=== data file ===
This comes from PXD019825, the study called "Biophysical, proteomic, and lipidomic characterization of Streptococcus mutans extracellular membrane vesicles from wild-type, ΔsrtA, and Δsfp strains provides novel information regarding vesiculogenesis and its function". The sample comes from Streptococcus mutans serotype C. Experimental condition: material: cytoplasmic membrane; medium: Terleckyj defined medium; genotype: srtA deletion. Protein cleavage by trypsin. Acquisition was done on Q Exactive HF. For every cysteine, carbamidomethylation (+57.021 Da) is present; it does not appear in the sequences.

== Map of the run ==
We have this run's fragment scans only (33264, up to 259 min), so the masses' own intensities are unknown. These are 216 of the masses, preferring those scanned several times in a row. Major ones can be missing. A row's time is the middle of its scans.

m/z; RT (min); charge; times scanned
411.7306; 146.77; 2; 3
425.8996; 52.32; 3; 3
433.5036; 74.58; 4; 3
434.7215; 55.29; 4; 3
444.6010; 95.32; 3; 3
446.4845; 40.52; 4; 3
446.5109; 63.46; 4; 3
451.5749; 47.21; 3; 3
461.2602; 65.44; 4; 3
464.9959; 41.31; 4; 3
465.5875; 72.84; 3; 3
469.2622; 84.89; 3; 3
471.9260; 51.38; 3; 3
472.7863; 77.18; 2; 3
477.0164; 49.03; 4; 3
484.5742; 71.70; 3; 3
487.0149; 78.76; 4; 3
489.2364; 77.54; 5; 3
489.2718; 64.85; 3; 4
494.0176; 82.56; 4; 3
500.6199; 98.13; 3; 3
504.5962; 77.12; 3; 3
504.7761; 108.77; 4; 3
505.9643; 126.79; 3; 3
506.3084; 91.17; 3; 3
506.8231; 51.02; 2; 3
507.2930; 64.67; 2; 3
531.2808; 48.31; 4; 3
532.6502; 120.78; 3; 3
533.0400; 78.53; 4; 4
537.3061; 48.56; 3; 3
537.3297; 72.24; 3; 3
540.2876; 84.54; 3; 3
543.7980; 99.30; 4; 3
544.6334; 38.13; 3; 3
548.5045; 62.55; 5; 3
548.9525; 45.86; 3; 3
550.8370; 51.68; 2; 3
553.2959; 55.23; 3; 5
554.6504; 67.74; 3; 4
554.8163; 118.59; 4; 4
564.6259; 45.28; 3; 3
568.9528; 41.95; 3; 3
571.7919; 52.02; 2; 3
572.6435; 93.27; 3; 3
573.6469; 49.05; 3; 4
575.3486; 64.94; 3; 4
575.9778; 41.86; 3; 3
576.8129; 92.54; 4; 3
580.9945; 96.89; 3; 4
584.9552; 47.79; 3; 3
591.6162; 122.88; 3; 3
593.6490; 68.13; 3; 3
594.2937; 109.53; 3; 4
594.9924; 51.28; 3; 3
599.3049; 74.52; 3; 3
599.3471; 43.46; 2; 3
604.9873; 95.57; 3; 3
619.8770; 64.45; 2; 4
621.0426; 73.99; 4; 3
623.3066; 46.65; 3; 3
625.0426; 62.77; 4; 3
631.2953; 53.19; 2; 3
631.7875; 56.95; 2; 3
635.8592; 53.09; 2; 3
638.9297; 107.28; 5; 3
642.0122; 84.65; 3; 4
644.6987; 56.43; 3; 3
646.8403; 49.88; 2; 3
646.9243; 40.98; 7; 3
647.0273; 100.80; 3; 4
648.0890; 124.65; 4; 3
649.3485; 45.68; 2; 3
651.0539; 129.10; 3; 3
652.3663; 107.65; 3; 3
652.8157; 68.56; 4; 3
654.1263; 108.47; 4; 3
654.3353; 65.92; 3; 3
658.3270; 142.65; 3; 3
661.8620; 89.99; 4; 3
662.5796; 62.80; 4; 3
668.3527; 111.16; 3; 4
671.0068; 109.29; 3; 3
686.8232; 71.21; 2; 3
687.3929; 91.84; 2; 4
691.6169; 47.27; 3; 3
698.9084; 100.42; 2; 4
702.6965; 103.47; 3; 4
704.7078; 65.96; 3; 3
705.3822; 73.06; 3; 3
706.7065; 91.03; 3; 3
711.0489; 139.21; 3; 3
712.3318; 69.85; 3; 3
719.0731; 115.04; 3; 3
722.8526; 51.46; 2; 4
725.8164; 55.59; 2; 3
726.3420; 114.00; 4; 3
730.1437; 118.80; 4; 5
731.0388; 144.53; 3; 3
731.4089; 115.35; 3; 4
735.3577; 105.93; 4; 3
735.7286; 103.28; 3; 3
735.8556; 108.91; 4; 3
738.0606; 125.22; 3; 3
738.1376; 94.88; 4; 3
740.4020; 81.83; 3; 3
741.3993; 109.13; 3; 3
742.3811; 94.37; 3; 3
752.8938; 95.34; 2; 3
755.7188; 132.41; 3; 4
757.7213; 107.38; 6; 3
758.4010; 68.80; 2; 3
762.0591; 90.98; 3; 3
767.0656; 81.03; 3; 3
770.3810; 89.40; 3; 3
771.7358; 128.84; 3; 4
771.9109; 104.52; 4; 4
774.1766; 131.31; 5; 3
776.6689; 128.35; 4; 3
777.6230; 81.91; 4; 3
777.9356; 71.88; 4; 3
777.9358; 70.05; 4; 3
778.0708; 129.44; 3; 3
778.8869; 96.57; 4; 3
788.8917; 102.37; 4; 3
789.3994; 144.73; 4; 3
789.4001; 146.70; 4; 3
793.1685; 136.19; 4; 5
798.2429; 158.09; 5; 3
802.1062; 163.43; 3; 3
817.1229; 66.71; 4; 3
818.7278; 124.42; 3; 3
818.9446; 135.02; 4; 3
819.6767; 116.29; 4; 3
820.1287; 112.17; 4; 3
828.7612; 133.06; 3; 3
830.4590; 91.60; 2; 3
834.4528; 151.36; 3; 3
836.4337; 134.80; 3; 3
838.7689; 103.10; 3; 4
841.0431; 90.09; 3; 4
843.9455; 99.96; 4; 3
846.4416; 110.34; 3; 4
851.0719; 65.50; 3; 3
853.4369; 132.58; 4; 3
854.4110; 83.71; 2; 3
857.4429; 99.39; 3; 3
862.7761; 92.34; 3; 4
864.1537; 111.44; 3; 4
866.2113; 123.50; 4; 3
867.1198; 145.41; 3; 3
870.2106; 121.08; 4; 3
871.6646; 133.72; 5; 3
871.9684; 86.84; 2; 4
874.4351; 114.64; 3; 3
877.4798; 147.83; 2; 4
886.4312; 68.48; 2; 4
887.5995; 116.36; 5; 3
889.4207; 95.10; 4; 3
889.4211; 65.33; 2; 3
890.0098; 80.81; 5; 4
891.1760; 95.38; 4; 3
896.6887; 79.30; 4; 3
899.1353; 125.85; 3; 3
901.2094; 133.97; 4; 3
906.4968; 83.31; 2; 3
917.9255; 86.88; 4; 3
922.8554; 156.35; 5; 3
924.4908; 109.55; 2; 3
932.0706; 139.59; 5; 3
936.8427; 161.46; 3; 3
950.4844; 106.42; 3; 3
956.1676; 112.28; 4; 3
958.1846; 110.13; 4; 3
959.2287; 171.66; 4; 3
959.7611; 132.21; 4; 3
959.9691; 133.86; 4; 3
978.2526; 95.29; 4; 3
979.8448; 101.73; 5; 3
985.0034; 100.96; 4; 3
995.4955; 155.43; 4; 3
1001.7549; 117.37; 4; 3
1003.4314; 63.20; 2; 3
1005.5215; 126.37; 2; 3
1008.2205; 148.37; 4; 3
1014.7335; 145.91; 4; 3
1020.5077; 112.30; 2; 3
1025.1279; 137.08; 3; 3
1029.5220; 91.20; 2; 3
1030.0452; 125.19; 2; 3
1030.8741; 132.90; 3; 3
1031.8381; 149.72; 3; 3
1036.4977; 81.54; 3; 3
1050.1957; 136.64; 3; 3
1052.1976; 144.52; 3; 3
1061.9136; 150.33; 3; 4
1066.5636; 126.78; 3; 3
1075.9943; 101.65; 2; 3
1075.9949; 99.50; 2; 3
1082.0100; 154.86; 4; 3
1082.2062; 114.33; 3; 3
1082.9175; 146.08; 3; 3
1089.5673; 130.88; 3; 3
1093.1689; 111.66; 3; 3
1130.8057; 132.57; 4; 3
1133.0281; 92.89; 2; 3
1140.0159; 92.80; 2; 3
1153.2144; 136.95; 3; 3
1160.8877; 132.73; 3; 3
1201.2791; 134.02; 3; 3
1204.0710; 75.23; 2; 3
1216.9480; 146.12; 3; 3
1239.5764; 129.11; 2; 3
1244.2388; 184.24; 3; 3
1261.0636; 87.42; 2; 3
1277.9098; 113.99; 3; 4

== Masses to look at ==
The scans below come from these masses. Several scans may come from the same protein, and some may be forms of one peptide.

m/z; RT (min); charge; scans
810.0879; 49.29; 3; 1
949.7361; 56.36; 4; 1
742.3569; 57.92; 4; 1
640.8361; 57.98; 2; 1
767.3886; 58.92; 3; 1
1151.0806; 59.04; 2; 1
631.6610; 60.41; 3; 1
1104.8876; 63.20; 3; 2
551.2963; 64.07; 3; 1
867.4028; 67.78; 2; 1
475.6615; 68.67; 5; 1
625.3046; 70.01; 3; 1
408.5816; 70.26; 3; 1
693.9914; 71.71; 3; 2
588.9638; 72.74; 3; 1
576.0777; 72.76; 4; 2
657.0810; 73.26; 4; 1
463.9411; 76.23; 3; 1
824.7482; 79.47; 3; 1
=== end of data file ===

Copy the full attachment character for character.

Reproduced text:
This comes from PXD019825, the study called "Biophysical, proteomic, and lipidomic characterization of Streptococcus mutans extracellular membrane vesicles from wild-type, ΔsrtA, and Δsfp strains provides novel information regarding vesiculogenesis and its function". The sample comes from Streptococcus mutans serotype C. Experimental condition: material: cytoplasmic membrane; medium: Terleckyj defined medium; genotype: srtA deletion. Protein cleavage by trypsin. Acquisition was done on Q Exactive HF. For every cysteine, carbamidomethylation (+57.021 Da) is present; it does not appear in the sequences.

== Map of the run ==
We have this run's fragment scans only (33264, up to 259 min), so the masses' own intensities are unknown. These are 216 of the masses, preferring those scanned several times in a row. Major ones can be missing. A row's time is the middle of its scans.

m/z; RT (min); charge; times scanned
411.7306; 146.77; 2; 3
425.8996; 52.32; 3; 3
433.5036; 74.58; 4; 3
434.7215; 55.29; 4; 3
444.6010; 95.32; 3; 3
446.4845; 40.52; 4; 3
446.5109; 63.46; 4; 3
451.5749; 47.21; 3; 3
461.2602; 65.44; 4; 3
464.9959; 41.31; 4; 3
465.5875; 72.84; 3; 3
469.2622; 84.89; 3; 3
471.9260; 51.38; 3; 3
472.7863; 77.18; 2; 3
477.0164; 49.03; 4; 3
484.5742; 71.70; 3; 3
487.0149; 78.76; 4; 3
489.2364; 77.54; 5; 3
489.2718; 64.85; 3; 4
494.0176; 82.56; 4; 3
500.6199; 98.13; 3; 3
504.5962; 77.12; 3; 3
504.7761; 108.77; 4; 3
505.9643; 126.79; 3; 3
506.3084; 91.17; 3; 3
506.8231; 51.02; 2; 3
507.2930; 64.67; 2; 3
531.2808; 48.31; 4; 3
532.6502; 120.78; 3; 3
533.0400; 78.53; 4; 4
537.3061; 48.56; 3; 3
537.3297; 72.24; 3; 3
540.2876; 84.54; 3; 3
543.7980; 99.30; 4; 3
544.6334; 38.13; 3; 3
548.5045; 62.55; 5; 3
548.9525; 45.86; 3; 3
550.8370; 51.68; 2; 3
553.2959; 55.23; 3; 5
554.6504; 67.74; 3; 4
554.8163; 118.59; 4; 4
564.6259; 45.28; 3; 3
568.9528; 41.95; 3; 3
571.7919; 52.02; 2; 3
572.6435; 93.27; 3; 3
573.6469; 49.05; 3; 4
575.3486; 64.94; 3; 4
575.9778; 41.86; 3; 3
576.8129; 92.54; 4; 3
580.9945; 96.89; 3; 4
584.9552; 47.79; 3; 3
591.6162; 122.88; 3; 3
593.6490; 68.13; 3; 3
594.2937; 109.53; 3; 4
594.9924; 51.28; 3; 3
599.3049; 74.52; 3; 3
599.3471; 43.46; 2; 3
604.9873; 95.57; 3; 3
619.8770; 64.45; 2; 4
621.0426; 73.99; 4; 3
623.3066; 46.65; 3; 3
625.0426; 62.77; 4; 3
631.2953; 53.19; 2; 3
631.7875; 56.95; 2; 3
635.8592; 53.09; 2; 3
638.9297; 107.28; 5; 3
642.0122; 84.65; 3; 4
644.6987; 56.43; 3; 3
646.8403; 49.88; 2; 3
646.9243; 40.98; 7; 3
647.0273; 100.80; 3; 4
648.0890; 124.65; 4; 3
649.3485; 45.68; 2; 3
651.0539; 129.10; 3; 3
652.3663; 107.65; 3; 3
652.8157; 68.56; 4; 3
654.1263; 108.47; 4; 3
654.3353; 65.92; 3; 3
658.3270; 142.65; 3; 3
661.8620; 89.99; 4; 3
662.5796; 62.80; 4; 3
668.3527; 111.16; 3; 4
671.0068; 109.29; 3; 3
686.8232; 71.21; 2; 3
687.3929; 91.84; 2; 4
691.6169; 47.27; 3; 3
698.9084; 100.42; 2; 4
702.6965; 103.47; 3; 4
704.7078; 65.96; 3; 3
705.3822; 73.06; 3; 3
706.7065; 91.03; 3; 3
711.0489; 139.21; 3; 3
712.3318; 69.85; 3; 3
719.0731; 115.04; 3; 3
722.8526; 51.46; 2; 4
725.8164; 55.59; 2; 3
726.3420; 114.00; 4; 3
730.1437; 118.80; 4; 5
731.0388; 144.53; 3; 3
731.4089; 115.35; 3; 4
735.3577; 105.93; 4; 3
735.7286; 103.28; 3; 3
735.8556; 108.91; 4; 3
738.0606; 125.22; 3; 3
738.1376; 94.88; 4; 3
740.4020; 81.83; 3; 3
741.3993; 109.13; 3; 3
742.3811; 94.37; 3; 3
752.8938; 95.34; 2; 3
755.7188; 132.41; 3; 4
757.7213; 107.38; 6; 3
758.4010; 68.80; 2; 3
762.0591; 90.98; 3; 3
767.0656; 81.03; 3; 3
770.3810; 89.40; 3; 3
771.7358; 128.84; 3; 4
771.9109; 104.52; 4; 4
774.1766; 131.31; 5; 3
776.6689; 128.35; 4; 3
777.6230; 81.91; 4; 3
777.9356; 71.88; 4; 3
777.9358; 70.05; 4; 3
778.0708; 129.44; 3; 3
778.8869; 96.57; 4; 3
788.8917; 102.37; 4; 3
789.3994; 144.73; 4; 3
789.4001; 146.70; 4; 3
793.1685; 136.19; 4; 5
798.2429; 158.09; 5; 3
802.1062; 163.43; 3; 3
817.1229; 66.71; 4; 3
818.7278; 124.42; 3; 3
818.9446; 135.02; 4; 3
819.6767; 116.29; 4; 3
820.1287; 112.17; 4; 3
828.7612; 133.06; 3; 3
830.4590; 91.60; 2; 3
834.4528; 151.36; 3; 3
836.4337; 134.80; 3; 3
838.7689; 103.10; 3; 4
841.0431; 90.09; 3; 4
843.9455; 99.96; 4; 3
846.4416; 110.34; 3; 4
851.0719; 65.50; 3; 3
853.4369; 132.58; 4; 3
854.4110; 83.71; 2; 3
857.4429; 99.39; 3; 3
862.7761; 92.34; 3; 4
864.1537; 111.44; 3; 4
866.2113; 123.50; 4; 3
867.1198; 145.41; 3; 3
870.2106; 121.08; 4; 3
871.6646; 133.72; 5; 3
871.9684; 86.84; 2; 4
874.4351; 114.64; 3; 3
877.4798; 147.83; 2; 4
886.4312; 68.48; 2; 4
887.5995; 116.36; 5; 3
889.4207; 95.10; 4; 3
889.4211; 65.33; 2; 3
890.0098; 80.81; 5; 4
891.1760; 95.38; 4; 3
896.6887; 79.30; 4; 3
899.1353; 125.85; 3; 3
901.2094; 133.97; 4; 3
906.4968; 83.31; 2; 3
917.9255; 86.88; 4; 3
922.8554; 156.35; 5; 3
924.4908; 109.55; 2; 3
932.0706; 139.59; 5; 3
936.8427; 161.46; 3; 3
950.4844; 106.42; 3; 3
956.1676; 112.28; 4; 3
958.1846; 110.13; 4; 3
959.2287; 171.66; 4; 3
959.7611; 132.21; 4; 3
959.9691; 133.86; 4; 3
978.2526; 95.29; 4; 3
979.8448; 101.73; 5; 3
985.0034; 100.96; 4; 3
995.4955; 155.43; 4; 3
1001.7549; 117.37; 4; 3
1003.4314; 63.20; 2; 3
1005.5215; 126.37; 2; 3
1008.2205; 148.37; 4; 3
1014.7335; 145.91; 4; 3
1020.5077; 112.30; 2; 3
1025.1279; 137.08; 3; 3
1029.5220; 91.20; 2; 3
1030.0452; 125.19; 2; 3
1030.8741; 132.90; 3; 3
1031.8381; 149.72; 3; 3
1036.4977; 81.54; 3; 3
1050.1957; 136.64; 3; 3
1052.1976; 144.52; 3; 3
1061.9136; 150.33; 3; 4
1066.5636; 126.78; 3; 3
1075.9943; 101.65; 2; 3
1075.9949; 99.50; 2; 3
1082.0100; 154.86; 4; 3
1082.2062; 114.33; 3; 3
1082.9175; 146.08; 3; 3
1089.5673; 130.88; 3; 3
1093.1689; 111.66; 3; 3
1130.8057; 132.57; 4; 3
1133.0281; 92.89; 2; 3
1140.0159; 92.80; 2; 3
1153.2144; 136.95; 3; 3
1160.8877; 132.73; 3; 3
1201.2791; 134.02; 3; 3
1204.0710; 75.23; 2; 3
1216.9480; 146.12; 3; 3
1239.5764; 129.11; 2; 3
1244.2388; 184.24; 3; 3
1261.0636; 87.42; 2; 3
1277.9098; 113.99; 3; 4

== Masses to look at ==
The scans below come from these masses. Several scans may come from the same protein, and some may be forms of one peptide.

m/z; RT (min); charge; scans
810.0879; 49.29; 3; 1
949.7361; 56.36; 4; 1
742.3569; 57.92; 4; 1
640.8361; 57.98; 2; 1
767.3886; 58.92; 3; 1
1151.0806; 59.04; 2; 1
631.6610; 60.41; 3; 1
1104.8876; 63.20; 3; 2
551.2963; 64.07; 3; 1
867.4028; 67.78; 2; 1
475.6615; 68.67; 5; 1
625.3046; 70.01; 3; 1
408.5816; 70.26; 3; 1
693.9914; 71.71; 3; 2
588.9638; 72.74; 3; 1
576.0777; 72.76; 4; 2
657.0810; 73.26; 4; 1
463.9411; 76.23; 3; 1
824.7482; 79.47; 3; 1